Tuesday, February 24, 2015

When the Doves Disappeared by Sofi Oksanen



As the Second World War played out, the small country of Estonia saw multiple occupations by the Germans and the Soviets. Amid these rapidly shifting geopolitical realities, allegiances were difficult to forge but not so for the duplicitous Edgar Parts. Parts will stop short at almost nothing to plant himself on the winning team and Oksanen’s high-voltage prose, translated seamlessly from Finnish by Lola Rogers, unravels his cat-and-mouse games to stunning effect. The overlapping betrayals by multiple parties and shifting time settings can get confusing, but the story is a triumphant portrayal of the will to survive at any cost.

Thursday, February 12, 2015

Black River by S. M. Hulse


The rugged Montana countryside serves as a perfect backdrop for this emotionally wrenching story about a prodigal son holding on to vestiges of faith in the wake of devastating tragedy. Wes Carver has a troubled past that is seared into him -- quite literally. Early on he loses the anchor in his life, his wife Claire. Worse, he must wrestle with the concept of forgiveness. At times Wes and his son Dennis veer too close to the strong and silent stereotype but the relationships that form the crux of this debut are beautifully rendered and a joy to watch evolve.

Tuesday, February 3, 2015

In Manchuria: A Village Called Wasteland And the Transformation Of Rural China



In the vast tundra of Manchuria, in China’s Northeast, farming is still very much a part of the landscape, the biting winters affording just enough of a window for harvesting rice. The small town of Wasteland is where Frances, the author’s wife is from, and it is where Meyer spends a year chronicling not just the farming season but the impending irreversible changes soon to come knocking. This is a breathless and lively tour of Manchuria’s history and China’s evolving agrarian policies told through the eyes of a veteran investigative reporter. A side of the Asian behemoth not often seen.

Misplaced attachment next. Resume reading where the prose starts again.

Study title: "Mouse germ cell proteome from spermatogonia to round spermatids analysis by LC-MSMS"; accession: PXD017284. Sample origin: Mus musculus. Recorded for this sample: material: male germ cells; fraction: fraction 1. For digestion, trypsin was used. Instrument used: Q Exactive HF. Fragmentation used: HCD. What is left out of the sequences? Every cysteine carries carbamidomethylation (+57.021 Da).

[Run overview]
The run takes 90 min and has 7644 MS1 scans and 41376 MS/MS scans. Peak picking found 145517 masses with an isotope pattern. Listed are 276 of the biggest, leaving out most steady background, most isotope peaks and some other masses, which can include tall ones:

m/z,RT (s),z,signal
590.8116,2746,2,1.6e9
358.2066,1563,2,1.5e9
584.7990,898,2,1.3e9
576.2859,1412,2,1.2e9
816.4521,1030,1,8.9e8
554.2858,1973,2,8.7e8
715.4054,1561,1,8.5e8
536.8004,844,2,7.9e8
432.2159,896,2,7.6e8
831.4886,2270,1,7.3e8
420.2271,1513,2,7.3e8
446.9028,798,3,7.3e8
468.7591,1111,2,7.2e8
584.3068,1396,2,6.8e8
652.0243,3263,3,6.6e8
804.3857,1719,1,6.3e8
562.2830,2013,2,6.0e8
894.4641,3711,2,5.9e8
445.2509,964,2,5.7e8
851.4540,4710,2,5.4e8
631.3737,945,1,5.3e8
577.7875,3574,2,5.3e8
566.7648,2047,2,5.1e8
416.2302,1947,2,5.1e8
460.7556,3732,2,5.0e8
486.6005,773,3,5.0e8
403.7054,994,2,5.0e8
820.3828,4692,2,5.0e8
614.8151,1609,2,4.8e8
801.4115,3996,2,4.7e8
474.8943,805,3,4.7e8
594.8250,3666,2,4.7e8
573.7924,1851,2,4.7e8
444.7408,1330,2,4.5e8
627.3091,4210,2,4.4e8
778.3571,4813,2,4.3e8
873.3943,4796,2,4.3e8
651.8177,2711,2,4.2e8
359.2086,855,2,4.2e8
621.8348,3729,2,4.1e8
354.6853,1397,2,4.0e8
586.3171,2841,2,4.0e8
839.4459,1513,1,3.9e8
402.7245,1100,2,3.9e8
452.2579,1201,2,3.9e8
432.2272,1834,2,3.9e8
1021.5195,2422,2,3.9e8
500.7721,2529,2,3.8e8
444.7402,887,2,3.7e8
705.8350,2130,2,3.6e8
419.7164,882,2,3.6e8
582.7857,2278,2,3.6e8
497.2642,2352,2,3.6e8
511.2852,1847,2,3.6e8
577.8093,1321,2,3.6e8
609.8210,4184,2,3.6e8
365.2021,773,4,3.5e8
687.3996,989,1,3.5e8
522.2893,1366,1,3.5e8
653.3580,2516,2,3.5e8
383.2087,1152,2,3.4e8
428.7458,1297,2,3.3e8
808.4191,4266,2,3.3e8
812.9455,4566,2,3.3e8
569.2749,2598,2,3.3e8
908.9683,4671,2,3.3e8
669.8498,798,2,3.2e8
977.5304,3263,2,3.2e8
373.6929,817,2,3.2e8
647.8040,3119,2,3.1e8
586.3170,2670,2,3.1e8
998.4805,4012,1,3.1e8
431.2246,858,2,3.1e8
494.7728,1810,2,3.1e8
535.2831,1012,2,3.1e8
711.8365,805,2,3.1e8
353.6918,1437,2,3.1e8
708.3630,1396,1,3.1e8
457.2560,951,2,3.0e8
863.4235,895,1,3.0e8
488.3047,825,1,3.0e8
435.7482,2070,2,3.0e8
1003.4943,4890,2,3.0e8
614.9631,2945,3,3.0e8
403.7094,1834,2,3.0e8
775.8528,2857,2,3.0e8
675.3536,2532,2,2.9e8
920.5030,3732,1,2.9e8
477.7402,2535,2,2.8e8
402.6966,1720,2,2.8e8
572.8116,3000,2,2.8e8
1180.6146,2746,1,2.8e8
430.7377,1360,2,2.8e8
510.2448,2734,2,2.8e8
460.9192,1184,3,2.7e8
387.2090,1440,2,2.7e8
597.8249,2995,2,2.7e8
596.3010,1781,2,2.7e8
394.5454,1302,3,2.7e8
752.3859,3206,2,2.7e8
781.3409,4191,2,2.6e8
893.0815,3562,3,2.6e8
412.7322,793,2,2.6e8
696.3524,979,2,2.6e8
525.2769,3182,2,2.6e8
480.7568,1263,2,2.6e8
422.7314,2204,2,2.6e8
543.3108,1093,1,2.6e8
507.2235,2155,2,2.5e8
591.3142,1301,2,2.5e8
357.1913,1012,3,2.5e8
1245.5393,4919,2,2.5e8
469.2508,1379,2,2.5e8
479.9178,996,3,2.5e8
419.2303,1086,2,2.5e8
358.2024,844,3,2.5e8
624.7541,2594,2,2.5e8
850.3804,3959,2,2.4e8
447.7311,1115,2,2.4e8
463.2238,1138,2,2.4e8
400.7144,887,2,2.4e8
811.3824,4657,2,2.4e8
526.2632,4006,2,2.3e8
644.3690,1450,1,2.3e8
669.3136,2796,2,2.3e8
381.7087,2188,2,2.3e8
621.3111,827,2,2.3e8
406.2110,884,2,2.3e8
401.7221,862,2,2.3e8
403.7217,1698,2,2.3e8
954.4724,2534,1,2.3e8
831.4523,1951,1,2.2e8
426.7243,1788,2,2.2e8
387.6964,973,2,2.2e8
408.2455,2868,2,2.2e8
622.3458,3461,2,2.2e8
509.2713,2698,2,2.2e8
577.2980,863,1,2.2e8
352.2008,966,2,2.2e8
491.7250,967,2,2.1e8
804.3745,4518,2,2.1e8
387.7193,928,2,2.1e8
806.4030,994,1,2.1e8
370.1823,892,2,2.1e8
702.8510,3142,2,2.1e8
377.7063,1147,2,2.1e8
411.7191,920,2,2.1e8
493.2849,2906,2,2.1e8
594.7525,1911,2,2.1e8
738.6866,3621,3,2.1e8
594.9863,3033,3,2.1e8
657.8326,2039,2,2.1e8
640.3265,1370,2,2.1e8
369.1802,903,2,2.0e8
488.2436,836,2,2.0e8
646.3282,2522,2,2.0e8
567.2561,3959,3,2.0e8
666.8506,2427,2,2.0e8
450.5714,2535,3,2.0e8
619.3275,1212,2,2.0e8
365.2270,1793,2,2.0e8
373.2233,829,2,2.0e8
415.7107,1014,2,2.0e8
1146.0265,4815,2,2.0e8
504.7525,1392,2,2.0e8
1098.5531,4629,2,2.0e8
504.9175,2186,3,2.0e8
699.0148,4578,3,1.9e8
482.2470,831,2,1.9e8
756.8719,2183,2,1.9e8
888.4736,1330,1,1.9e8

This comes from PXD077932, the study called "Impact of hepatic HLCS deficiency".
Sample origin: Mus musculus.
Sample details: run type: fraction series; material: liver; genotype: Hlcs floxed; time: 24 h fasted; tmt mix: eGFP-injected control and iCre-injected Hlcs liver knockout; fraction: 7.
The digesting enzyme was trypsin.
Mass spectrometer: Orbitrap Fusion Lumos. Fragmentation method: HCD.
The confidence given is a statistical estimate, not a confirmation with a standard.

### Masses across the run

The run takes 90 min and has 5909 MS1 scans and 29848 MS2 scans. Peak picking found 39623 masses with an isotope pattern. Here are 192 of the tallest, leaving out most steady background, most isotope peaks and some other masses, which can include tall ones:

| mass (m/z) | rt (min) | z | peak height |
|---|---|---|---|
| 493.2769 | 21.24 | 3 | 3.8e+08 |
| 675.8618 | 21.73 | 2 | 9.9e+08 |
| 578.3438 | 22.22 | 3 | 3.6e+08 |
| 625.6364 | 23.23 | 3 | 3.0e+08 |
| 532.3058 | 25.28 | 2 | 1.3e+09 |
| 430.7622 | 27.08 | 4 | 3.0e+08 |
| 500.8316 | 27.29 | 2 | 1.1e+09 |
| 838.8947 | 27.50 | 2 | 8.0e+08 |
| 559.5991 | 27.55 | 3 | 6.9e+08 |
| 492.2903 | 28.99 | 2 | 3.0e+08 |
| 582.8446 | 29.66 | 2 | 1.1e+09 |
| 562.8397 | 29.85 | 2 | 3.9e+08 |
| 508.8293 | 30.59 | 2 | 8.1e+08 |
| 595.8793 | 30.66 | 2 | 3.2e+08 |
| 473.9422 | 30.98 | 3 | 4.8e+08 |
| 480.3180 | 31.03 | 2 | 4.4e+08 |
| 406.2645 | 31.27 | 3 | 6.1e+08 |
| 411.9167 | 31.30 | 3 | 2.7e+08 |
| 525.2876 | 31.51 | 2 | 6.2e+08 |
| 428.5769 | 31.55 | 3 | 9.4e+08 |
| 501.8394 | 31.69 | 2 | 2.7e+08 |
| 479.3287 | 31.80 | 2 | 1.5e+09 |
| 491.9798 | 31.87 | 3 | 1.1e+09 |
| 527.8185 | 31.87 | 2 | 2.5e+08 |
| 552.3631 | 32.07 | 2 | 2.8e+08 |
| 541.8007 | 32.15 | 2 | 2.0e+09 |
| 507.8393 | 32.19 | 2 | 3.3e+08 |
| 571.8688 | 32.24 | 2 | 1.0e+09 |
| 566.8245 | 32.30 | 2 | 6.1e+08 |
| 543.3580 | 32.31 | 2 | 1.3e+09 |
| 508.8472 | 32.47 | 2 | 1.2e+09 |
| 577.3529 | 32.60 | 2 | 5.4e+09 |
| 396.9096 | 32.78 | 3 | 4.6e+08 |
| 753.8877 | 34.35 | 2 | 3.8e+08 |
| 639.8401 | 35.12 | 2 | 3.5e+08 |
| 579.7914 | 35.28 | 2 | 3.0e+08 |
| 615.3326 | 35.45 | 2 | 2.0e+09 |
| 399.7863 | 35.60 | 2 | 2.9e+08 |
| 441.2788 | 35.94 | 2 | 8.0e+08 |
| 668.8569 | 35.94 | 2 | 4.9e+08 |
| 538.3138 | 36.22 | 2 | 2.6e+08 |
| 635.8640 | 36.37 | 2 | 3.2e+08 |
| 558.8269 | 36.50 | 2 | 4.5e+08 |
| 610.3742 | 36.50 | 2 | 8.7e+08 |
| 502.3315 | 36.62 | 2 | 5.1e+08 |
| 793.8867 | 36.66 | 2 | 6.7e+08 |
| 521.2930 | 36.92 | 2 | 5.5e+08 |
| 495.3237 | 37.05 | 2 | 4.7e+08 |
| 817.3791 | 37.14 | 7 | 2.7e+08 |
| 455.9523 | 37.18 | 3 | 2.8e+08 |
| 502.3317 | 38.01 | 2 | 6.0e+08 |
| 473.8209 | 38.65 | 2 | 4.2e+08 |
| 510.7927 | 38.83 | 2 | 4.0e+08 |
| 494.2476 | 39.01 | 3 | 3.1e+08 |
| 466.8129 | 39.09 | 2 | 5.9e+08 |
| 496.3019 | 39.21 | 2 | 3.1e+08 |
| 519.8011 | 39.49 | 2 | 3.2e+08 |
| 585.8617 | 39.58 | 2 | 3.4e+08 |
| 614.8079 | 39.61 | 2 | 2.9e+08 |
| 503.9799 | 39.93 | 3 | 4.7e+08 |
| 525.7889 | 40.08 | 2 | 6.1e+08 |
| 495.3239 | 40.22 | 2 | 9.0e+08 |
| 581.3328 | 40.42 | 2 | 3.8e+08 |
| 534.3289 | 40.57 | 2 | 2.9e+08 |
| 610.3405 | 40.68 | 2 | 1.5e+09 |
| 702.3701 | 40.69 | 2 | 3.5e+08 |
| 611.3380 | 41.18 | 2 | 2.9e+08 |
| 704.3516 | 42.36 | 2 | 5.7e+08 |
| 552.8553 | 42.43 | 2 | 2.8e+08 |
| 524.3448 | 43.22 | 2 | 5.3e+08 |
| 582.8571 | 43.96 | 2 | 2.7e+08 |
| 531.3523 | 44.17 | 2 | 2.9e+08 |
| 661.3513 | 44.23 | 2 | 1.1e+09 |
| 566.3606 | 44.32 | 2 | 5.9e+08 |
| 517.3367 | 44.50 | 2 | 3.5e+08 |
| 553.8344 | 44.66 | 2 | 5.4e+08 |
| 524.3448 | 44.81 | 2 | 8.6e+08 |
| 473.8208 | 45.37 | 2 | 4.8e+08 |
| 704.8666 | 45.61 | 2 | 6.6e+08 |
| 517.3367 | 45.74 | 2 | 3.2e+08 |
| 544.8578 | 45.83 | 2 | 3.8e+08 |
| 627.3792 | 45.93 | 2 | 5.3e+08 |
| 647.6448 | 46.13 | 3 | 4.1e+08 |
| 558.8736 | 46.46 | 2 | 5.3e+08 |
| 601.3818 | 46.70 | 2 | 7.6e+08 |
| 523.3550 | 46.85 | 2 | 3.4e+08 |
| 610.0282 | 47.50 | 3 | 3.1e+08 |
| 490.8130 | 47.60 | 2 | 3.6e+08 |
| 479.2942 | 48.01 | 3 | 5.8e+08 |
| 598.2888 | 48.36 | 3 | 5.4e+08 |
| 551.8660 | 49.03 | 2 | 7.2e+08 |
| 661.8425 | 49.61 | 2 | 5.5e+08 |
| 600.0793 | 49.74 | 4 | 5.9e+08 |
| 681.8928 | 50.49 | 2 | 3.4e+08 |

Monday, January 19, 2015

A Man Of Good Hope by Jonny Steinberg




Blikkiesdorp, might be Cape Town’s “asshole, the muscle through which the city shits out the parts it does not want,” but for Somali refugee, Asad Abdullahi, Tin Can Town is a step up compared to the hell he has been through. Just eight when violence in Mogadishu split his family asunder, the young and enterprising Asad moved from city to city, country to country, forever pursuing a dream of stability. This is a brilliantly reported story of hope against overwhelming odds, and survival in the bleakest circumstances. It brings home the refugee’s plight like no news bite can. A must-read.

Thanks to Knopf for an ARC.

Why Did the Chicken Cross the World? by Andrew Lawler



The chicken’s footprint might be tiny but its impression on humanity remains large. Science reporter Andrew Lawler expertly traces its movement from early domestication and the jungles of south Asia, to today’s production of billions of pounds of broiler meat for world consumption. Even if at times it seems as if Lawler packs way too much information into its pages, this is an engaging look at man’s big bird and its impact on almost every aspect of our lives: religious, cultural, medicinal and more. Think the dog is man’s best friend? Well, the chicken really makes a more compelling case.

Wednesday, December 3, 2014

Don't Let Him Know by Sandip Roy



Three generations of the Mitras are captured through revealing vignettes in Roy’s moving and brilliant debut. Those high walls hold not just the outside world at bay, they lock in a way of life that suppresses individuality in favor of societal expectations. This is a remarkable analysis of the ripple effects of a secret coming to light, and of lives spent regretting lost chances. A reliance on fate as crutch makes the quotidian bearable for these sharply drawn characters who manage large doses of grace despite a nagging sense of longing for a life that is forever out of reach.

Full disclosure: The author is an acquaintance.
Thanks to Bloomsbury for an ARC.

Sunday, November 30, 2014

Forty Days Without Shadow by Olivier Truc



The vast tundra of Lapland is the perfect setting for this thriller that shines a spotlight on tensions between the native Sami peoples and the Norwegians. On the fortieth day without shadow, a drum that is of symbolic importance to the Sami, is stolen from a local Kautokeino museum. When a Sami reindeer herder is also found murdered in a day, the Reindeer Police know more’s at stake. The mystery checks all the right boxes but it’s the setting that truly elevates the story. One can’t help but be amazed at man’s ability to survive even in the bleakest places.